Enterprise Data Technology, Part 2: Harnessing Data For Success

By Robert Kramer, Patrick Moorhead - November 13, 2023

The first installment of this series talked about internal and external data sources. This post dives deeper into the specifics of enterprise data technology. To kick things off, I’ll showcase how some best-in-class organizations are leveraging the full spectrum of their data resources to meet their goals and accomplish results that would otherwise be out of reach. Then we’ll look at the major components of EDT before discussing the business benefits of successful EDT implementations.

Top Organizations Across Industries Get The Most Out Of Their Data

In one industry after another, high-performing organizations understand the power of data for better decision making—and invest resources accordingly. For example, in the medical field, Mayo Clinic creates comprehensive patient profiles by integrating patient records, medical histories, treatment data and diagnostic information across all its departments and sources. That allows its medical professionals to make well-informed diagnoses, tailor treatment plans and enhance patient monitoring. A thoughtful approach to EDT also helps Mayo Clinic streamline workflows, reduce redundancies and foster collaboration among healthcare teams, improving patient outcomes and experiences.

Toyota illustrates how EDT can optimize complex supply chain processes—for one of the biggest supply chains in the world. Toyota gains real-time insights into inventory levels, demand fluctuations and production cycles by integrating data from suppliers, production lines and distribution channels. The carmaker can align its manufacturing with market demand, which minimizes excess inventory, reduces lead times and enhances supply chain efficiency.

Coca-Cola relies on EDT to fine-tune its distribution and sales strategies. The company adjusts its product offerings and distribution tactics by analyzing sales data, consumer trends and even weather patterns in real time. This agility enables Coca-Cola to effectively meet consumer demand, optimize distribution and ultimately enhance profitability.

The Components Of EDT

EDT includes a wide range of tools, systems and technologies that organizations can use to effectively handle their data and leverage it for essential and critical operations. Let’s explore some of the components of EDT:

  • Unified Data Architecture establishes a coherent framework to accommodate structured, semi-structured and unstructured data sources. This is fundamental for efficient data storage, processing and analytics.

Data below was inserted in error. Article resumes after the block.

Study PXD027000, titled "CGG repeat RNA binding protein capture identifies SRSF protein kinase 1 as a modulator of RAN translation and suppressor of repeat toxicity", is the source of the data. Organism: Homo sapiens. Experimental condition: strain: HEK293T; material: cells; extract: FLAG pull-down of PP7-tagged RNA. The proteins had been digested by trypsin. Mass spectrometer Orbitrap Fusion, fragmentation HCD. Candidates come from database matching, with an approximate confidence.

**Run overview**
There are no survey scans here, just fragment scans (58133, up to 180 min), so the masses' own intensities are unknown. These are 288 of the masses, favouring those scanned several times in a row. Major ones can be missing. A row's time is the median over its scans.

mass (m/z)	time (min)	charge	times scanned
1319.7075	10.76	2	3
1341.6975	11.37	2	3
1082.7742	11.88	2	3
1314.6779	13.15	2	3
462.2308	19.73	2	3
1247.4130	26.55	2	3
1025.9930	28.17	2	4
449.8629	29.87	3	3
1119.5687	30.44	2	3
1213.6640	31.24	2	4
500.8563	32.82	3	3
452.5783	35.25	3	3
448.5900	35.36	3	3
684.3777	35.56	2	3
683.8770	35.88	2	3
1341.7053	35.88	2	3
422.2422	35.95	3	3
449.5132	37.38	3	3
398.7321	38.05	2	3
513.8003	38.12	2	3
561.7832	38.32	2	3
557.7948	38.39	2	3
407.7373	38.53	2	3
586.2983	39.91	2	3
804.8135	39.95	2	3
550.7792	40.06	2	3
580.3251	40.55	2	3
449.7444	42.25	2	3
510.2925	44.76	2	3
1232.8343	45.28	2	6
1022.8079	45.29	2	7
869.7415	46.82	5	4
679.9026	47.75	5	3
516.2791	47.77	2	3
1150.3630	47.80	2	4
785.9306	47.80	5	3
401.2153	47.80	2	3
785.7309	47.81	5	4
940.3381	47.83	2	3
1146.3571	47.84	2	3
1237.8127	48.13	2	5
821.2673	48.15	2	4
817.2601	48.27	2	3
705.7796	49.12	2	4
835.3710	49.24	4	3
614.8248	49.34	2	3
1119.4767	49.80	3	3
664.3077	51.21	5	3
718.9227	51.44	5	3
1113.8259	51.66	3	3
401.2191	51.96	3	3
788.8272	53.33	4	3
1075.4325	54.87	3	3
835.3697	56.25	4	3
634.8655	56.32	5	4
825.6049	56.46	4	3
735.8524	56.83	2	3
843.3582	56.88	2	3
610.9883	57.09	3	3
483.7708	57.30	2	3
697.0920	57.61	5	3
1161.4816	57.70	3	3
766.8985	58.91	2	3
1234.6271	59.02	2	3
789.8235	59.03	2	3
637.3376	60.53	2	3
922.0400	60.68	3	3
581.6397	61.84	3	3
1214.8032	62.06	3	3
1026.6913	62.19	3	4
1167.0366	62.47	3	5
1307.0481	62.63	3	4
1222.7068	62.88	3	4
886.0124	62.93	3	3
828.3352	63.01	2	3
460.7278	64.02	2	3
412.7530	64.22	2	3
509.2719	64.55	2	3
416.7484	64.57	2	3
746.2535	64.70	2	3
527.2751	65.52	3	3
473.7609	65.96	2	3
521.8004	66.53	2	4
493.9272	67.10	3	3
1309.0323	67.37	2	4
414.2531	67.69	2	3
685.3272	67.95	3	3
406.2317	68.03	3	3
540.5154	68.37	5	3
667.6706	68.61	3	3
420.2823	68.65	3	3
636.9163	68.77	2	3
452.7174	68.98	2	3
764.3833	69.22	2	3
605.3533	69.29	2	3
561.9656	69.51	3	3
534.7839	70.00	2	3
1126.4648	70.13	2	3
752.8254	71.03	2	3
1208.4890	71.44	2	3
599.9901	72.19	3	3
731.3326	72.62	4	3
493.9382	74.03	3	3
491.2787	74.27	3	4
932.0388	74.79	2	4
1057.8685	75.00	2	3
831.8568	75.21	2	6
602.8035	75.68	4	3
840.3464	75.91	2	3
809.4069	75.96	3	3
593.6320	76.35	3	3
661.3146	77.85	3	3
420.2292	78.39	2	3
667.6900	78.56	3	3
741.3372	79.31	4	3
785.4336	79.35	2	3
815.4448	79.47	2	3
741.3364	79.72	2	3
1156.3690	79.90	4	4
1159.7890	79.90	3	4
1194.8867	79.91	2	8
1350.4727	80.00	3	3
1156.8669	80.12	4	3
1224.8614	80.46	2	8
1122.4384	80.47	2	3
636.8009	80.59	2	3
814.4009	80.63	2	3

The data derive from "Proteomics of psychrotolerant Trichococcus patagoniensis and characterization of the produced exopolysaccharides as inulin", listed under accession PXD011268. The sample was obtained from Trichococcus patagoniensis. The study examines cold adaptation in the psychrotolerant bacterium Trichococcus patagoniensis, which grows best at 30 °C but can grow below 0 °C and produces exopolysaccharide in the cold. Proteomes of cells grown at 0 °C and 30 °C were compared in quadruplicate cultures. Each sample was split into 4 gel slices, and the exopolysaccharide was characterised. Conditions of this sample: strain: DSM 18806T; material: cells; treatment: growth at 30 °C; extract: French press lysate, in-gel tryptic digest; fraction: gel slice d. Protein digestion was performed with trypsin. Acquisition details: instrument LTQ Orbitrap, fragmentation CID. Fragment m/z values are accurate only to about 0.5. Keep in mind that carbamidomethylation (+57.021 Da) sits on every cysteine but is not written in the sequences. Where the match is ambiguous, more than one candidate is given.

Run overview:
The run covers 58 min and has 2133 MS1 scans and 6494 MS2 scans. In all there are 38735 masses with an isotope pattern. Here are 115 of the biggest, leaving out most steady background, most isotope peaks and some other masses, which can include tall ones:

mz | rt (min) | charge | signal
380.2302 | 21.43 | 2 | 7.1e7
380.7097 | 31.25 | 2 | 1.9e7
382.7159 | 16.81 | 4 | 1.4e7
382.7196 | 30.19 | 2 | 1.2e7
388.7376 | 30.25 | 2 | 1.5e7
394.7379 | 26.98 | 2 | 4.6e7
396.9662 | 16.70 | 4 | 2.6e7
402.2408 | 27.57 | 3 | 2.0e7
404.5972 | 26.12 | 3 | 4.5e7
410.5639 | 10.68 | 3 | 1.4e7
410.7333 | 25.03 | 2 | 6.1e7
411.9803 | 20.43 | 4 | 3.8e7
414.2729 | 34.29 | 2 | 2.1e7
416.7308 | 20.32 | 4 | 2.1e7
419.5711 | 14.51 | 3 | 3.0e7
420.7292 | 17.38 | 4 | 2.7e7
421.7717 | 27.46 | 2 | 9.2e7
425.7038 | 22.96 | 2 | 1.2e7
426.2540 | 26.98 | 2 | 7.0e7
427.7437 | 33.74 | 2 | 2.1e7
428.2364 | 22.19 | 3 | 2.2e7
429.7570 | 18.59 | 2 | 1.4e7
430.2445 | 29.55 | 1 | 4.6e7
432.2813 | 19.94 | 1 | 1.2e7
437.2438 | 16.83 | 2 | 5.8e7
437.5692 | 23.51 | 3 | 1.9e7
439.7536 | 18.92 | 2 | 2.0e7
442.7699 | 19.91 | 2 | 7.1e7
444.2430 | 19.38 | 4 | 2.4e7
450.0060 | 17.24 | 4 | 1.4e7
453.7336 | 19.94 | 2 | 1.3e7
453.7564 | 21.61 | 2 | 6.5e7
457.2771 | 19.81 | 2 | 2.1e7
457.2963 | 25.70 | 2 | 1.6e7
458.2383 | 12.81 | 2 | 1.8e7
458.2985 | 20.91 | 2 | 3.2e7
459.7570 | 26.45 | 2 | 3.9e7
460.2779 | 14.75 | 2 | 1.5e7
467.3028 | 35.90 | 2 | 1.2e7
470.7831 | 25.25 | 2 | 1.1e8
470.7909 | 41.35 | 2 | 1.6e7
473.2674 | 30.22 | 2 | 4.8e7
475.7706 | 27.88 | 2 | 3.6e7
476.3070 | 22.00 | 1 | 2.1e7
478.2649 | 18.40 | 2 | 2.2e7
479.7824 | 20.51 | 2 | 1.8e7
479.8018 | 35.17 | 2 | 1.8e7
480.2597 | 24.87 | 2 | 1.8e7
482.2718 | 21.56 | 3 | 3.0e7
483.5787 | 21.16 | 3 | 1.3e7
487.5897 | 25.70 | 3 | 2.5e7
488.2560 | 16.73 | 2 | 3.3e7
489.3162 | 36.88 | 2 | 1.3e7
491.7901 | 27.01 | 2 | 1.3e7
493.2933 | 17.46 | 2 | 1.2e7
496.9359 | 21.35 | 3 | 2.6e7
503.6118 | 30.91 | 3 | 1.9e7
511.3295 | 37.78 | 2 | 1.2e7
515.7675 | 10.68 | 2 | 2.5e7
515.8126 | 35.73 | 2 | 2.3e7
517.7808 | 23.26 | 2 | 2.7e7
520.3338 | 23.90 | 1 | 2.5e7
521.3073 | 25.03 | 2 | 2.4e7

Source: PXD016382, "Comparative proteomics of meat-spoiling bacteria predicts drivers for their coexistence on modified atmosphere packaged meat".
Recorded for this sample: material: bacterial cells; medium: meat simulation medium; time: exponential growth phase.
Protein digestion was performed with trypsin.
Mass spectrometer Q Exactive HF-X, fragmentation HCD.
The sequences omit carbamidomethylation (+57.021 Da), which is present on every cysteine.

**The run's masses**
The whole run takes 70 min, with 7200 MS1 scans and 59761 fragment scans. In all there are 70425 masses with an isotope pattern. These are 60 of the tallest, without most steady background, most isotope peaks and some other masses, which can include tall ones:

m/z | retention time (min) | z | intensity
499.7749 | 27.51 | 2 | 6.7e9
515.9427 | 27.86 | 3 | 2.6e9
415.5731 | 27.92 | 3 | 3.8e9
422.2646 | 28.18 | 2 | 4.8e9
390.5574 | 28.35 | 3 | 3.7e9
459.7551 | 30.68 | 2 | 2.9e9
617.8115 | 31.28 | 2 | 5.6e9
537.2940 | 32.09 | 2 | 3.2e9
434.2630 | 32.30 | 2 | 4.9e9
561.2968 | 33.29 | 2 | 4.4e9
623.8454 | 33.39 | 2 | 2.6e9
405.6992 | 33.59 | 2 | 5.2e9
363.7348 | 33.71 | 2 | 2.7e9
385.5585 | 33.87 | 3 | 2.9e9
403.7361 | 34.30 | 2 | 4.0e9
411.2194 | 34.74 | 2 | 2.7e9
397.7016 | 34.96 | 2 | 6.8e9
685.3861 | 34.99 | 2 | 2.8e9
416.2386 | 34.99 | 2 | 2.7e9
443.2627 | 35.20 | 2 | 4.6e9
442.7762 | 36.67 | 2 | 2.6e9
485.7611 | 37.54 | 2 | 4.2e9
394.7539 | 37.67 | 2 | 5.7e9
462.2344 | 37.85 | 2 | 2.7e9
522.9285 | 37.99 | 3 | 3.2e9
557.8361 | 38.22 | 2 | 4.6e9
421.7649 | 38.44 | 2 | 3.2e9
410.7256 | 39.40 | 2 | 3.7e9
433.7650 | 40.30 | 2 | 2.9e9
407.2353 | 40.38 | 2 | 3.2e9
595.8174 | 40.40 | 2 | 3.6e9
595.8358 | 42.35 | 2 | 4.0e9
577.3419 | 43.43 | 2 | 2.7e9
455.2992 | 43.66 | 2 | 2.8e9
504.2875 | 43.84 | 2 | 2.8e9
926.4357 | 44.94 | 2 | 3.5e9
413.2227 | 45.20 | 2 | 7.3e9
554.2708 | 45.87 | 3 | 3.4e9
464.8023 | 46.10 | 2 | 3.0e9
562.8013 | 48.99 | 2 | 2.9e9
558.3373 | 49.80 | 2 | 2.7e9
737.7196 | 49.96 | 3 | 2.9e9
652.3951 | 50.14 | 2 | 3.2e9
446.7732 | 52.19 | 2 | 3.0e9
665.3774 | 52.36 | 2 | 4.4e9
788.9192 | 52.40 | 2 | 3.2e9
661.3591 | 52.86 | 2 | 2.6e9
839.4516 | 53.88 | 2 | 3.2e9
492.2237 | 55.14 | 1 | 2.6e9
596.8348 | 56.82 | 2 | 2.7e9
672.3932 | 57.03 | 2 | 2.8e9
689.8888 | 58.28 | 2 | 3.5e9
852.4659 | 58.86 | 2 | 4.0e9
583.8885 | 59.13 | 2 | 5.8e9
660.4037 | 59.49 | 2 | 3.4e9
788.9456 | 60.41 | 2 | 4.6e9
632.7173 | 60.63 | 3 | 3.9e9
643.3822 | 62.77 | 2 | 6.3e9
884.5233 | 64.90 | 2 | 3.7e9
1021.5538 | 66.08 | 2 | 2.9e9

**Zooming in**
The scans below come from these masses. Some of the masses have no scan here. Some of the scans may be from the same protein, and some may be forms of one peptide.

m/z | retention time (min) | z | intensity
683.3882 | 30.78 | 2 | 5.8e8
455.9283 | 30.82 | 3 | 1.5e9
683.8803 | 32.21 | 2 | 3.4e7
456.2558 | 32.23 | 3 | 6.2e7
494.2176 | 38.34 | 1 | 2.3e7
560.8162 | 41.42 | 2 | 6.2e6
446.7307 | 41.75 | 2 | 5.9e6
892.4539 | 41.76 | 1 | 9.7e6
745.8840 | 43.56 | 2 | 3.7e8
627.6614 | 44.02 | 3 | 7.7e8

• Data Governance is maintained through a framework that enforces policies, procedures and standards to ensure data consistency, accuracy and security in line with compliance and regulatory requirements.
  • Security solutions and tools protect data from unauthorized access or use by employing encryption and other techniques.
  • Data Integration uses extract–transform–load or extract–load–transform methods. In the traditional ETL, data is extracted from the source, transformed and then loaded into a data warehouse or data lake. Conversely, in ELT, data is extracted, loaded into the warehouse or lake as-is and then transformed within that system. Additionally, API integrations can be used to create direct links between systems for real-time data exchange.
  • Data Storage solutions access different data repositories with distinct purposes, such as databases that manage structured data to optimize transactions. Data warehouses aggregate structured data from multiple sources for analysis and reporting. Data lakes store structured, semi-structured and unstructured data until needed.
  • Advanced Analytics includes tools such as business intelligence, predictive analytics and machine learning platforms. These are important for interpreting complex datasets, predicting trends, reporting on business operations and supporting planning. Additionally, data mining is used to identify patterns and relationships in large datasets.
  • Data Backup and Recovery preserves data for retrieval and restoration in case of natural disasters, catastrophic system failures, cyberattacks or other adverse events.
  • Metadata Management assists companies in handling elements such as data lineage, dictionaries, integrations, controls, validation, and cataloging. Also, AI models can generate and return new metadata to repositories and improve metadata quality. These steps can create new insight into an organization’s data and make it more usable.
  • Collaboration enhances teamwork on data projects by enabling the sharing of information, visualizations and models. Tools like Slack, Google Docs, Microsoft Teams, Asana, Monday and Trello facilitate communication within teams, promoting remote work, new explorations of enterprise data and greater innovation.

The Benefits Of Successful EDT Implementation

Organizations leverage enterprise data technology to harness the power of data and pave the way for future success. Here are several key areas where organizations apply EDT:

  • Decisions Powered By Data — Because it enables organizations to collect, store and analyze large quantities of data from many sources, EDT creates a foundation of crucial information to guide decisions for strategy, marketing, product development, business planning and customer service.
  • Business Intelligence — By tapping into advanced analytics, AI and machine learning, organizations can forecast trends, anticipate customer behaviors and understand market dynamics. These results help organizations capture opportunities and mitigate risks.